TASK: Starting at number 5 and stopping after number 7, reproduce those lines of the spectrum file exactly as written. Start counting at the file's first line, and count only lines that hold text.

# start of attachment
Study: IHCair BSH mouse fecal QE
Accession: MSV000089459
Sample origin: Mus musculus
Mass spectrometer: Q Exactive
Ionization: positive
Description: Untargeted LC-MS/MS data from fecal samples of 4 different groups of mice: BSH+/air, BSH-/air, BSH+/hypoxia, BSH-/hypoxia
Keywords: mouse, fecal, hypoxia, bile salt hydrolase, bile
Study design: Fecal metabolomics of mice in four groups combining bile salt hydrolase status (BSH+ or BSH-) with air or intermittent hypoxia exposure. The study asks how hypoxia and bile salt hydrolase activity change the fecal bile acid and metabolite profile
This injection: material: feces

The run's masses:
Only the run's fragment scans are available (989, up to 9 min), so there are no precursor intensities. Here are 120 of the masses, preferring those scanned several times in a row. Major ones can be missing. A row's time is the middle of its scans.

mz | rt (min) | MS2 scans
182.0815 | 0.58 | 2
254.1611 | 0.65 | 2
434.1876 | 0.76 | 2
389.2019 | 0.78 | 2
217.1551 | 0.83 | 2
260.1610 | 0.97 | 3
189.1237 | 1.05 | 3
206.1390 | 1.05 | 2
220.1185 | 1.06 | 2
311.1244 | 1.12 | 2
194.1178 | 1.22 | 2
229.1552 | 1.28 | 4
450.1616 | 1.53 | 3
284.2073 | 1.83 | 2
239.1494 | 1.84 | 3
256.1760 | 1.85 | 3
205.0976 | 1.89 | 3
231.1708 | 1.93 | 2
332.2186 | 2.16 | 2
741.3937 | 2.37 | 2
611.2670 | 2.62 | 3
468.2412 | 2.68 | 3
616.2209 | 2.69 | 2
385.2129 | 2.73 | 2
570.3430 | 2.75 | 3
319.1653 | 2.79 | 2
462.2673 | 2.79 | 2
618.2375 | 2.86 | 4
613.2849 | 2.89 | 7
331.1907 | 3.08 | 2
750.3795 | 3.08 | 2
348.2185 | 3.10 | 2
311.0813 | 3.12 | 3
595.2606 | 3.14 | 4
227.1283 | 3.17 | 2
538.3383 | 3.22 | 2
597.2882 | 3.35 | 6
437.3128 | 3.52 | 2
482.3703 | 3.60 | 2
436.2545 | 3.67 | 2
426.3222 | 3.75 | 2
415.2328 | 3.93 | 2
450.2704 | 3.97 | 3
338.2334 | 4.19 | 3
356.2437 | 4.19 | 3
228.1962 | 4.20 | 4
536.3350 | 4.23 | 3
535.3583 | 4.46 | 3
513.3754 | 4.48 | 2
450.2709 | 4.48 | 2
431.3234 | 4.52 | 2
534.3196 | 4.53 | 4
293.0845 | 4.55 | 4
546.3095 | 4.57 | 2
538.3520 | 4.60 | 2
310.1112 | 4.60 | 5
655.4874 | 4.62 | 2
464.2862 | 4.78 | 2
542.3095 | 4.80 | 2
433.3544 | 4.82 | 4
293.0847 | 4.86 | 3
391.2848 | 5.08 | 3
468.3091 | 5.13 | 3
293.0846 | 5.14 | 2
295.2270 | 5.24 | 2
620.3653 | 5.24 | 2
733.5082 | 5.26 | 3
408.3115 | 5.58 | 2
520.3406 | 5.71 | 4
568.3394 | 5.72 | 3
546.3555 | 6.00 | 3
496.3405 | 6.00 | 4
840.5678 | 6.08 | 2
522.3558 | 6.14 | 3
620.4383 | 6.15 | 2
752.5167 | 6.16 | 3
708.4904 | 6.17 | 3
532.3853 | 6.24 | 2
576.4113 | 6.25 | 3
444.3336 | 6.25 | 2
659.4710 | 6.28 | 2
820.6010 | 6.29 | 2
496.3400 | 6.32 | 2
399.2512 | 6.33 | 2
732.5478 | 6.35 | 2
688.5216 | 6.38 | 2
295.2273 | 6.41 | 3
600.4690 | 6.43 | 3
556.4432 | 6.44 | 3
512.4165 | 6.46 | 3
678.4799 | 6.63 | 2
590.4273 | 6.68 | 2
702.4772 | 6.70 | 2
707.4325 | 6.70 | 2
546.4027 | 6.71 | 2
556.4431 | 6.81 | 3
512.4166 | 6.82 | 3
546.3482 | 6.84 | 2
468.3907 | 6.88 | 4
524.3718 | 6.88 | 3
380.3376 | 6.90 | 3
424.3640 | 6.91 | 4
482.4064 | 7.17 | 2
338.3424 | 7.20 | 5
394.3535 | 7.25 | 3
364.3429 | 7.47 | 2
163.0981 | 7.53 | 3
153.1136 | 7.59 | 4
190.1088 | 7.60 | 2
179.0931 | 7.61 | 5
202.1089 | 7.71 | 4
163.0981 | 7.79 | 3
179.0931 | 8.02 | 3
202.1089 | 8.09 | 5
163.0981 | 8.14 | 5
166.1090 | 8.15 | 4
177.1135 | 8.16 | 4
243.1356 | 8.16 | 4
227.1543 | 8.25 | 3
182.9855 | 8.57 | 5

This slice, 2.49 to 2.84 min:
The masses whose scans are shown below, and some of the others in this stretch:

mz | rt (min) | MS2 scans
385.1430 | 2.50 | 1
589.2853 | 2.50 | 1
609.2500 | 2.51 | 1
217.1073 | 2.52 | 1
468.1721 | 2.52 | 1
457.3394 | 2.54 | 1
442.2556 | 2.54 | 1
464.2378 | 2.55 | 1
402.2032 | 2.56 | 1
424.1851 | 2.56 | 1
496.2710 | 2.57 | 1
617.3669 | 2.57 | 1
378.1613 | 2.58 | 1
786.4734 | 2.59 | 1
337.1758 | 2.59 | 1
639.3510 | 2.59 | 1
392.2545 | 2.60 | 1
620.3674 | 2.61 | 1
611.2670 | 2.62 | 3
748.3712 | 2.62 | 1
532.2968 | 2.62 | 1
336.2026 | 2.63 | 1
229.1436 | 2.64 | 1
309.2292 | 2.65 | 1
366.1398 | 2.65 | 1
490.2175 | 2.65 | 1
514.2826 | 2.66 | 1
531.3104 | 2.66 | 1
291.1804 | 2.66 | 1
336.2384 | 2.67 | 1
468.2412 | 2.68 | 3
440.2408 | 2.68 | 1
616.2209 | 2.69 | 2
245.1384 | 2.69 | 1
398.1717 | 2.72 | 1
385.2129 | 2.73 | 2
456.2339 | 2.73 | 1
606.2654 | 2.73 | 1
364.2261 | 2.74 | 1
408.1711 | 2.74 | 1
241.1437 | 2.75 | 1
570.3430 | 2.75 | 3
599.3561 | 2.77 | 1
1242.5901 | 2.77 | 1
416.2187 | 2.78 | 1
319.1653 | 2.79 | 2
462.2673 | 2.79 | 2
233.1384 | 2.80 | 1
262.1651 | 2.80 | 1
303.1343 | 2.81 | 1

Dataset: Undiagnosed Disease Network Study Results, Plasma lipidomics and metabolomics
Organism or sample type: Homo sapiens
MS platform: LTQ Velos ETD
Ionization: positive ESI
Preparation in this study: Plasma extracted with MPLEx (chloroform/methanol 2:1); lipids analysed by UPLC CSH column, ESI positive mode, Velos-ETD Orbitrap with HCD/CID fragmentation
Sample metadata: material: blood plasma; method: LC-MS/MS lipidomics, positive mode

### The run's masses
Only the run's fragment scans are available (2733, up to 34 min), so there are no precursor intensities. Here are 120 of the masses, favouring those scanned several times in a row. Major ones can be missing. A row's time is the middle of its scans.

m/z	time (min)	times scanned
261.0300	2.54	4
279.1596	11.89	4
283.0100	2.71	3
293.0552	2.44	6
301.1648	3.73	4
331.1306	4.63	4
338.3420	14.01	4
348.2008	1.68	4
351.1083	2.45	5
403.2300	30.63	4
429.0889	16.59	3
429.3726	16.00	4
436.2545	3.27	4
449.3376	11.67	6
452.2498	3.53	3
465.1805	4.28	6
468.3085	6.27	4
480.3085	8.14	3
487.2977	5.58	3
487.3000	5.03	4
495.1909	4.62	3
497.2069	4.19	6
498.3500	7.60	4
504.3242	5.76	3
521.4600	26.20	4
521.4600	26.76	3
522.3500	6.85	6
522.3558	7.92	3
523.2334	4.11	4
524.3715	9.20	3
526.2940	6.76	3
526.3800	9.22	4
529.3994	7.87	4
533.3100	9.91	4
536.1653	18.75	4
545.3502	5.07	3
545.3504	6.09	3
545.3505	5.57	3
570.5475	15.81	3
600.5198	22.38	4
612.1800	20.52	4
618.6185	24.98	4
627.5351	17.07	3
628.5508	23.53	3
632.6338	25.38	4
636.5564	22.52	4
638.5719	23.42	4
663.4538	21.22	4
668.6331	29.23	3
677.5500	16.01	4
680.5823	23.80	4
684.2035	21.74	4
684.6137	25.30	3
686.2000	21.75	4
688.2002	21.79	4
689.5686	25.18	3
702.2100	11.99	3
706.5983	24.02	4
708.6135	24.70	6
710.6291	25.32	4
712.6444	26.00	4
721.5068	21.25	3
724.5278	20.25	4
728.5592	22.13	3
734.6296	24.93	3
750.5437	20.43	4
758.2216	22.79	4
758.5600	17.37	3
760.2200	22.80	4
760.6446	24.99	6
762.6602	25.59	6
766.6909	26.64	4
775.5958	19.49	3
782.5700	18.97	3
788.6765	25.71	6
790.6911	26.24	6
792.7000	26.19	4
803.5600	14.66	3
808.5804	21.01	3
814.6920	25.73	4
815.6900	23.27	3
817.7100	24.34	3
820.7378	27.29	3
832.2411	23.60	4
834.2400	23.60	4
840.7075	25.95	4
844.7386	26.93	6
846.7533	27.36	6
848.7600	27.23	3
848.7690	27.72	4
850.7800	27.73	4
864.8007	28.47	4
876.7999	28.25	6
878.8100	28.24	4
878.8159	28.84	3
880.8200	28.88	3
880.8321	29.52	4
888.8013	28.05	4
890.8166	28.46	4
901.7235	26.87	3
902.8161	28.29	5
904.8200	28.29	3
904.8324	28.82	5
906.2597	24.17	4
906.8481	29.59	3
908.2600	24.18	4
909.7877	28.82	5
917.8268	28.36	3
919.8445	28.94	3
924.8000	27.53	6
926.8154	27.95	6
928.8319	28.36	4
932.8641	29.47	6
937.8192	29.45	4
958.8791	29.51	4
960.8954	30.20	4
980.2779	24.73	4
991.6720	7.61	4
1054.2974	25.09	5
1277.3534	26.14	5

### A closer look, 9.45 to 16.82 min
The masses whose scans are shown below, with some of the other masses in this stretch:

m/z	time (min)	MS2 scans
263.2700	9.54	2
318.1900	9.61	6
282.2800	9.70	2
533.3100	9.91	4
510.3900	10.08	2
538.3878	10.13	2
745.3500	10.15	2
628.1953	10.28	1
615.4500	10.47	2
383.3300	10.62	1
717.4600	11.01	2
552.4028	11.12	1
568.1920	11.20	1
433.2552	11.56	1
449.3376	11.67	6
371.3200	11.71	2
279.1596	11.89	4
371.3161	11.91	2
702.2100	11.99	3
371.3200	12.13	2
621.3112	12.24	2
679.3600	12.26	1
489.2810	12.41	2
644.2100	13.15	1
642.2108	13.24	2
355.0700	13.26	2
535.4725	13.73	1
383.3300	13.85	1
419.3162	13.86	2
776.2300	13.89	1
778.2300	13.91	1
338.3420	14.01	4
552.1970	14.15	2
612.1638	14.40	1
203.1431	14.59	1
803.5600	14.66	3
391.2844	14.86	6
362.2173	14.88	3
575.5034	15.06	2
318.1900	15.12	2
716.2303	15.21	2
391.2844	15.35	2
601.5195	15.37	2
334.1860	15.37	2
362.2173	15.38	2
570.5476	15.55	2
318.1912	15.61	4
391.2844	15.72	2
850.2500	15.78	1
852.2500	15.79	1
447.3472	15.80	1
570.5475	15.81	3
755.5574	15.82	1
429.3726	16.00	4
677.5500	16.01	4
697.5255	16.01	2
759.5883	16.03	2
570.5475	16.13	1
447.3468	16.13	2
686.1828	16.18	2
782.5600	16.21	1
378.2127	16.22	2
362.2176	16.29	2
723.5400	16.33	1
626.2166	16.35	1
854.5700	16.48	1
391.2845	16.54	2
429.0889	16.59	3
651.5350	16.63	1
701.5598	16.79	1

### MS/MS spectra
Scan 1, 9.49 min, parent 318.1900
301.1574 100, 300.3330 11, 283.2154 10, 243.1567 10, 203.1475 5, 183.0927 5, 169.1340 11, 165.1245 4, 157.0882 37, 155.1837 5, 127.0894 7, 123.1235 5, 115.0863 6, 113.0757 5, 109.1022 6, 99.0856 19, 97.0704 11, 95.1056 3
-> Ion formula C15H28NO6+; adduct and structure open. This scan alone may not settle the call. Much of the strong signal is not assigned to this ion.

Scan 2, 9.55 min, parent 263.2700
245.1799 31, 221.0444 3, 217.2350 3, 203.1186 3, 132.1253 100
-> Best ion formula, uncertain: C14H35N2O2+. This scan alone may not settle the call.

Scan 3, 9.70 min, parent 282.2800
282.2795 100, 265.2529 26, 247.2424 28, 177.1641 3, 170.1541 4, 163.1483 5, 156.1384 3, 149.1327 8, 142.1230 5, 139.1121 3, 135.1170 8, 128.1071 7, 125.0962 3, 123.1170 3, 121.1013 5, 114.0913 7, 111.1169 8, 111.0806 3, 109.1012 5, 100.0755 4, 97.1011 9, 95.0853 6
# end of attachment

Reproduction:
Ionization: positive
Description: Untargeted LC-MS/MS data from fecal samples of 4 different groups of mice: BSH+/air, BSH-/air, BSH+/hypoxia, BSH-/hypoxia
Keywords: mouse, fecal, hypoxia, bile salt hydrolase, bile